Image by The Nyanzi Report
I swear to God fashion weeks are coming around faster and faster by the season! It seems like just yesterday I was battling the elements for the AW14 shows. Not that I’m complaining, it’s no secret that I adore fashion week. Spending a few days prancing around in fancy attire watching gorgeous people wear even more gorgeous clothes, what’s not to love? In other exciting news, this season I achieved the impossible, waking up on day 1 sans hangover having made the totally out of character decision to skip the opening parties and tackle my obscene to do list instead. Suffice to say, I was the smuggest person on the planet. With only 3 days on its calendar, LCM is a walk in the park to outfit plan for. I’d pinched the most incredible printed co-ord from Matthew Williamson (sharing the shoot pics soon!) and couldn’t resist wearing it straight away. Choosing which sunglasses to wear proved less easy. I so wanted to go for my oversized pink shades from Matthew but a glance in the mirror proved that I did look like a cartoon character so I opted for a more sober (well, ish) pair of tortoiseshell Ferragamos instead. The weather forecast had clearly been having a laugh at my expense and it was cold, windy and grey outside, a far cry from the sunny 20 degrees promised. I resolved to be chilly all day and get on with it, especially considering the permanent through draft that came of not actually being able to put my arms through the sleeves of my jacket thanks to the bold shoulders of the top underneath. In this instance I was genuinely shoulder robing out of necessity, not (just) because I’m a fashion wanker, and paid the price.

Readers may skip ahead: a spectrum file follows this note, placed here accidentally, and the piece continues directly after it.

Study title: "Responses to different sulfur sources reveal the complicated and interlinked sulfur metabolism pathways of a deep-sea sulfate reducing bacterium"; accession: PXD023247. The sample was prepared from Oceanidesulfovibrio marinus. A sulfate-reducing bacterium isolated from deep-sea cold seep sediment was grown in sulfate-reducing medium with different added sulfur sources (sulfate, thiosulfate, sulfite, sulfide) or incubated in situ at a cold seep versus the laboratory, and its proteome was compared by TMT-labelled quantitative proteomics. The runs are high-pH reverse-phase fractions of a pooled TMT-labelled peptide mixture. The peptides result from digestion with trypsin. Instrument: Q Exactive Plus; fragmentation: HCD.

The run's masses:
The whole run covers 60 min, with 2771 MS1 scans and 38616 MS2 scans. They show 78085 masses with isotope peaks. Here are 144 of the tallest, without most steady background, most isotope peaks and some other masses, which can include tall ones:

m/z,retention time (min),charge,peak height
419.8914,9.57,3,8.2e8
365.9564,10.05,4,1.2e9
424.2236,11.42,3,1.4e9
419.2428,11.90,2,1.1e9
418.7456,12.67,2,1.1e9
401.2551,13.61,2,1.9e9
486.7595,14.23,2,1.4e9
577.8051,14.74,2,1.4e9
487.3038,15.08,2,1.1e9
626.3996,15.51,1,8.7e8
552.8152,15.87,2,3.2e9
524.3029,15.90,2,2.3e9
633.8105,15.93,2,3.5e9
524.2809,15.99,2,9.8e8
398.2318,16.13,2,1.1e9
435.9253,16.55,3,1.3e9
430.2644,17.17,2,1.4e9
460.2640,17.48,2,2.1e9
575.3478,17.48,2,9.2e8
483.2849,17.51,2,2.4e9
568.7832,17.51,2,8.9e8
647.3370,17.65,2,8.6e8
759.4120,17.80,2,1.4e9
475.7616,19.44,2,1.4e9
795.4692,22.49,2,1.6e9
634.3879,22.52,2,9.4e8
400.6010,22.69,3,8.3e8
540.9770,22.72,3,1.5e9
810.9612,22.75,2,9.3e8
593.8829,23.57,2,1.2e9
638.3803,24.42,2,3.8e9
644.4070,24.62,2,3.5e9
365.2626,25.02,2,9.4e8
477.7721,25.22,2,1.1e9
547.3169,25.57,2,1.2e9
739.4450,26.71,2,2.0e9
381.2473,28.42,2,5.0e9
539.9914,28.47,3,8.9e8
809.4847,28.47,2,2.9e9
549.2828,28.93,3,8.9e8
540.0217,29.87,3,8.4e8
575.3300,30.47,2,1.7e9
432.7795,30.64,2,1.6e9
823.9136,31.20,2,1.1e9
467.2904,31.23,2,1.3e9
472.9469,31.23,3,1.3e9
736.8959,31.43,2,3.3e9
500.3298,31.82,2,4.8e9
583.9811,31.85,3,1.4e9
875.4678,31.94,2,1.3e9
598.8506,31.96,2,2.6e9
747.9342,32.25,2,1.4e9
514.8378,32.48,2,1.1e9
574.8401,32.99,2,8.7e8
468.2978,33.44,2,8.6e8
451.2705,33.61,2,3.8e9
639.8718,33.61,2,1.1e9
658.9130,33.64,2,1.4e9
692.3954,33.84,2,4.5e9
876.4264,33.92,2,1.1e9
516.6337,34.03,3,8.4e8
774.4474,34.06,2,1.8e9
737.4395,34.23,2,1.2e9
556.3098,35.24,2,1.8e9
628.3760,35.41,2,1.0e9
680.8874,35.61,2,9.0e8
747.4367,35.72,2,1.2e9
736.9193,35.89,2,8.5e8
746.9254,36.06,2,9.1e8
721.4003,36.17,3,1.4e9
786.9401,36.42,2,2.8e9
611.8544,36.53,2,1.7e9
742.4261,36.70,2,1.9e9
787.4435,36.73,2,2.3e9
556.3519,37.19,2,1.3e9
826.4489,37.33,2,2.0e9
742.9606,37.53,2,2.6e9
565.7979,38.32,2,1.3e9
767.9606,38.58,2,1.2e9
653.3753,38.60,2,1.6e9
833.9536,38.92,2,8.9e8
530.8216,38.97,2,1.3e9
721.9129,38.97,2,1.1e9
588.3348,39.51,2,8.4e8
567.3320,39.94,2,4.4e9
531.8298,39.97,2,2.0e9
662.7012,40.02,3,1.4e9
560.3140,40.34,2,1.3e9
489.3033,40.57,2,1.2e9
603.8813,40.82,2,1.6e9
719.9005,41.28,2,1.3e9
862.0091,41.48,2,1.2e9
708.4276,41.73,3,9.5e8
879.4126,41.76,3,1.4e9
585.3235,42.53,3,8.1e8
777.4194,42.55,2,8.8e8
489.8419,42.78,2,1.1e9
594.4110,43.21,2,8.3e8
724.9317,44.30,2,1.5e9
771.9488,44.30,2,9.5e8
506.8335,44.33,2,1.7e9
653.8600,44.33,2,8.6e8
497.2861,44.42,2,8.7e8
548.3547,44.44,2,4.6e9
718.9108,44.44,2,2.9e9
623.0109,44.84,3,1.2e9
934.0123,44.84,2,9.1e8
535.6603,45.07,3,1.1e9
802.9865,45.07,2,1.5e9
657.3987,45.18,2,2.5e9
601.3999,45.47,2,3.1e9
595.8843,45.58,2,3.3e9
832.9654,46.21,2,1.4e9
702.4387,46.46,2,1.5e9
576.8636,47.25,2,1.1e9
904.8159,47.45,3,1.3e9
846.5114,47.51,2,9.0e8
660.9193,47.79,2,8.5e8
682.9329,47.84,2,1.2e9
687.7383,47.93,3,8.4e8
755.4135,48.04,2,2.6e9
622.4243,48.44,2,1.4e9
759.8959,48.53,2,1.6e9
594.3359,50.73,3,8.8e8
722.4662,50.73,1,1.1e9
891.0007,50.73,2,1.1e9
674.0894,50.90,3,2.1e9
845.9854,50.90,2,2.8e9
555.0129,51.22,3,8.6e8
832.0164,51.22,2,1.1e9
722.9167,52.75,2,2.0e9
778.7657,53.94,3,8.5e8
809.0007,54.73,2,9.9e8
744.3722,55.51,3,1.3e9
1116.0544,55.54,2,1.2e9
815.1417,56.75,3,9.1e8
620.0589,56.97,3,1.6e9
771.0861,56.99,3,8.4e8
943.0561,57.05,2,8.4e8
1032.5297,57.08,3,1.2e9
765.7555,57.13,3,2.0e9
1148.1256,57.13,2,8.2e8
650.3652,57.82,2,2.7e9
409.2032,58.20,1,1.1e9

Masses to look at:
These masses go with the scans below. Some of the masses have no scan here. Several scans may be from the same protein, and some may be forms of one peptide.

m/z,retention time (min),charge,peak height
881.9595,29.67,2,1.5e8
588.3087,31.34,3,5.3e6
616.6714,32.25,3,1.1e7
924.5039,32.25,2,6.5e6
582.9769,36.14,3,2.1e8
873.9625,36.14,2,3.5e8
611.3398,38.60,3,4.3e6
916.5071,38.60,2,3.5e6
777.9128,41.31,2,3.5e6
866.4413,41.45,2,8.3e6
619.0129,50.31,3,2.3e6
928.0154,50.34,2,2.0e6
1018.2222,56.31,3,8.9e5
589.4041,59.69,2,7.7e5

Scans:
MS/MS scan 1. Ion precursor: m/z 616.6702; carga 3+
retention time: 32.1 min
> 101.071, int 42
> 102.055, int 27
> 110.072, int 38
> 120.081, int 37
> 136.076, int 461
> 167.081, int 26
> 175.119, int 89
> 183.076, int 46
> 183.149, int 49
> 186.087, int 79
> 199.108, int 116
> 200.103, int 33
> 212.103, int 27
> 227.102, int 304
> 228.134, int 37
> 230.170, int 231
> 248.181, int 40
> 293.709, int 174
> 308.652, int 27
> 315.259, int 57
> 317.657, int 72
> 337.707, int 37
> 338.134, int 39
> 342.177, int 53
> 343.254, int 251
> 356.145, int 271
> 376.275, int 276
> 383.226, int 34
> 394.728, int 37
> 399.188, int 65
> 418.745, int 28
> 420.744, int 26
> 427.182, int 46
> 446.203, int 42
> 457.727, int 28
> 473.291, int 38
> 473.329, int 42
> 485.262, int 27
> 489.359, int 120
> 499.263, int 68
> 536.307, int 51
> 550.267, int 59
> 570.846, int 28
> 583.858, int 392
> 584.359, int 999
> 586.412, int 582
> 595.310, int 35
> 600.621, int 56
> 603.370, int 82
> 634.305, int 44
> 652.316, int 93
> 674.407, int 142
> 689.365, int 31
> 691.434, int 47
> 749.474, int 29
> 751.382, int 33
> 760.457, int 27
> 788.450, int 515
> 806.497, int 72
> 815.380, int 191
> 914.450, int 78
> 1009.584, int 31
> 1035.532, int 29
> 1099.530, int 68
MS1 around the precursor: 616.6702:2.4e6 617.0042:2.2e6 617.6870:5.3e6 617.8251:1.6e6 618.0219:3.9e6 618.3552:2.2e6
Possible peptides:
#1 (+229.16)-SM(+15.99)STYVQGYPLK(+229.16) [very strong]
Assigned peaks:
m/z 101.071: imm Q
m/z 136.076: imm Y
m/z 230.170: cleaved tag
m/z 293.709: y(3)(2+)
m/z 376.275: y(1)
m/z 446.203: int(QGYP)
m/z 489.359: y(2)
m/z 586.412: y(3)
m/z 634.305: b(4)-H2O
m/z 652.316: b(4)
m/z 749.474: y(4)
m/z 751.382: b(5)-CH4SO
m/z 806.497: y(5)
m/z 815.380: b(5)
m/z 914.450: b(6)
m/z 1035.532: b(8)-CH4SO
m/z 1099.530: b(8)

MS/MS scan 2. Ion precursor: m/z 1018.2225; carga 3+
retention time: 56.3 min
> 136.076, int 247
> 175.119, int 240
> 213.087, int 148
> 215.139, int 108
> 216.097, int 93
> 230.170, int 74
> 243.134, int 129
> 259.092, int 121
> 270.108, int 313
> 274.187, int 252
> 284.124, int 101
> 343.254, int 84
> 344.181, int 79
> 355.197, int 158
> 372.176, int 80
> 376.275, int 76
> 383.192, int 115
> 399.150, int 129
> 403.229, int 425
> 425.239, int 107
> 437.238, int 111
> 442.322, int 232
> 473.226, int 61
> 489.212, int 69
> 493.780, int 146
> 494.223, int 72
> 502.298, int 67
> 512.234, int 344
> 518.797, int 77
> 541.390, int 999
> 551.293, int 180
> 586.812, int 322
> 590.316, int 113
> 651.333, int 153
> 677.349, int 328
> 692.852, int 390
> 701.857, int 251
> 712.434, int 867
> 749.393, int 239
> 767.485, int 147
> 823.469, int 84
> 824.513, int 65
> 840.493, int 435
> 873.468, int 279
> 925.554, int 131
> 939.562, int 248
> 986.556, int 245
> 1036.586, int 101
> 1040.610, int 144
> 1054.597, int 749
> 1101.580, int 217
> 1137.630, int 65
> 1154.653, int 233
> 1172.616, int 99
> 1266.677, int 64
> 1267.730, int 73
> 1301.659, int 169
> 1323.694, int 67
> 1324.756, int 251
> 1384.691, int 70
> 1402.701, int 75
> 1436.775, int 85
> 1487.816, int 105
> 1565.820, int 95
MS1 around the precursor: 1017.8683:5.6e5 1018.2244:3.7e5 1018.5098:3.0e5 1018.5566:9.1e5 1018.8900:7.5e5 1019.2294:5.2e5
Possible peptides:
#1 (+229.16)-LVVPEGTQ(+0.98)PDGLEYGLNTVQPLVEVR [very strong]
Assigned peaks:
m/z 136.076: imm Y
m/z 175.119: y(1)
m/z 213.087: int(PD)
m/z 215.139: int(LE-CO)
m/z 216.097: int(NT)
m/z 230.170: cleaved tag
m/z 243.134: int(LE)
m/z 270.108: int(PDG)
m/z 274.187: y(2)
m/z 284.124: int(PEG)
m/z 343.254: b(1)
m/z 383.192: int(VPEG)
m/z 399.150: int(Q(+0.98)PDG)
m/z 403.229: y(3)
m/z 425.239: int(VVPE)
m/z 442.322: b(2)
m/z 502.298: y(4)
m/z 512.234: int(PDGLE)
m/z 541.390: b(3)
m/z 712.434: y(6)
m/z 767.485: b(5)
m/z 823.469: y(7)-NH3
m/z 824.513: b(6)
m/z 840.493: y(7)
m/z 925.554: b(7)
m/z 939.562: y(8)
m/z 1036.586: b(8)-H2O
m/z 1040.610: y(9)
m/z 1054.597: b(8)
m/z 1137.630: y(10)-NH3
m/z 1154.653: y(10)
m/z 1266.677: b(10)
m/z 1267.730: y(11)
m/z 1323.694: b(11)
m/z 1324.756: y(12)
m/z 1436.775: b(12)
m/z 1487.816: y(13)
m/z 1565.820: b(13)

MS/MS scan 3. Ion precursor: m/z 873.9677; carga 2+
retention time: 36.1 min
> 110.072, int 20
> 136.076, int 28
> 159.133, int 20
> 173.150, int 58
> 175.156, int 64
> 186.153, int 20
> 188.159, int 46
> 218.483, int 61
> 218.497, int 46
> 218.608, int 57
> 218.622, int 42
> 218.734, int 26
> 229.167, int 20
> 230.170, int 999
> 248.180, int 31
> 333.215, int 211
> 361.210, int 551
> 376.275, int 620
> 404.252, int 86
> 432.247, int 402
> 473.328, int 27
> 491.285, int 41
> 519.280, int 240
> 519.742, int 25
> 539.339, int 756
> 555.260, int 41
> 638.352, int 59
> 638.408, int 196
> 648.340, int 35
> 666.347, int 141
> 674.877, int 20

First on my agenda was Lou Dalton at the BFC showspace in Bloomsbury. There was a distinct back to school mood in the venue. The air was buzzing with a combination of excited “so nice to see everyone”‘s and “shit I feel deathly”‘s from those who’d overdone it the night before. Aside from the clothes and shows that’s one of my favourite things about fashion weeks, the reunion esque feeling of catch ups and adrenaline and “we’re all in this together”, especially when it comes to the second leg of the women’s shows. Having taken my seat, my attention turned to the press release. SS15 was promised to be “all about control, defining who we are as a brand”. This was a pretty exciting proposition as Lou’s been hot property for a fair few seasons now and there’s a certain point where a talented young designer transitions to become a real brand to be reckoned with, think Christopher Kane or Jonathan Saunders a couple of years back. So, I wondered, could SS15 be Lou’s big move? The opening looks confirmed that yes, this certainly might be it.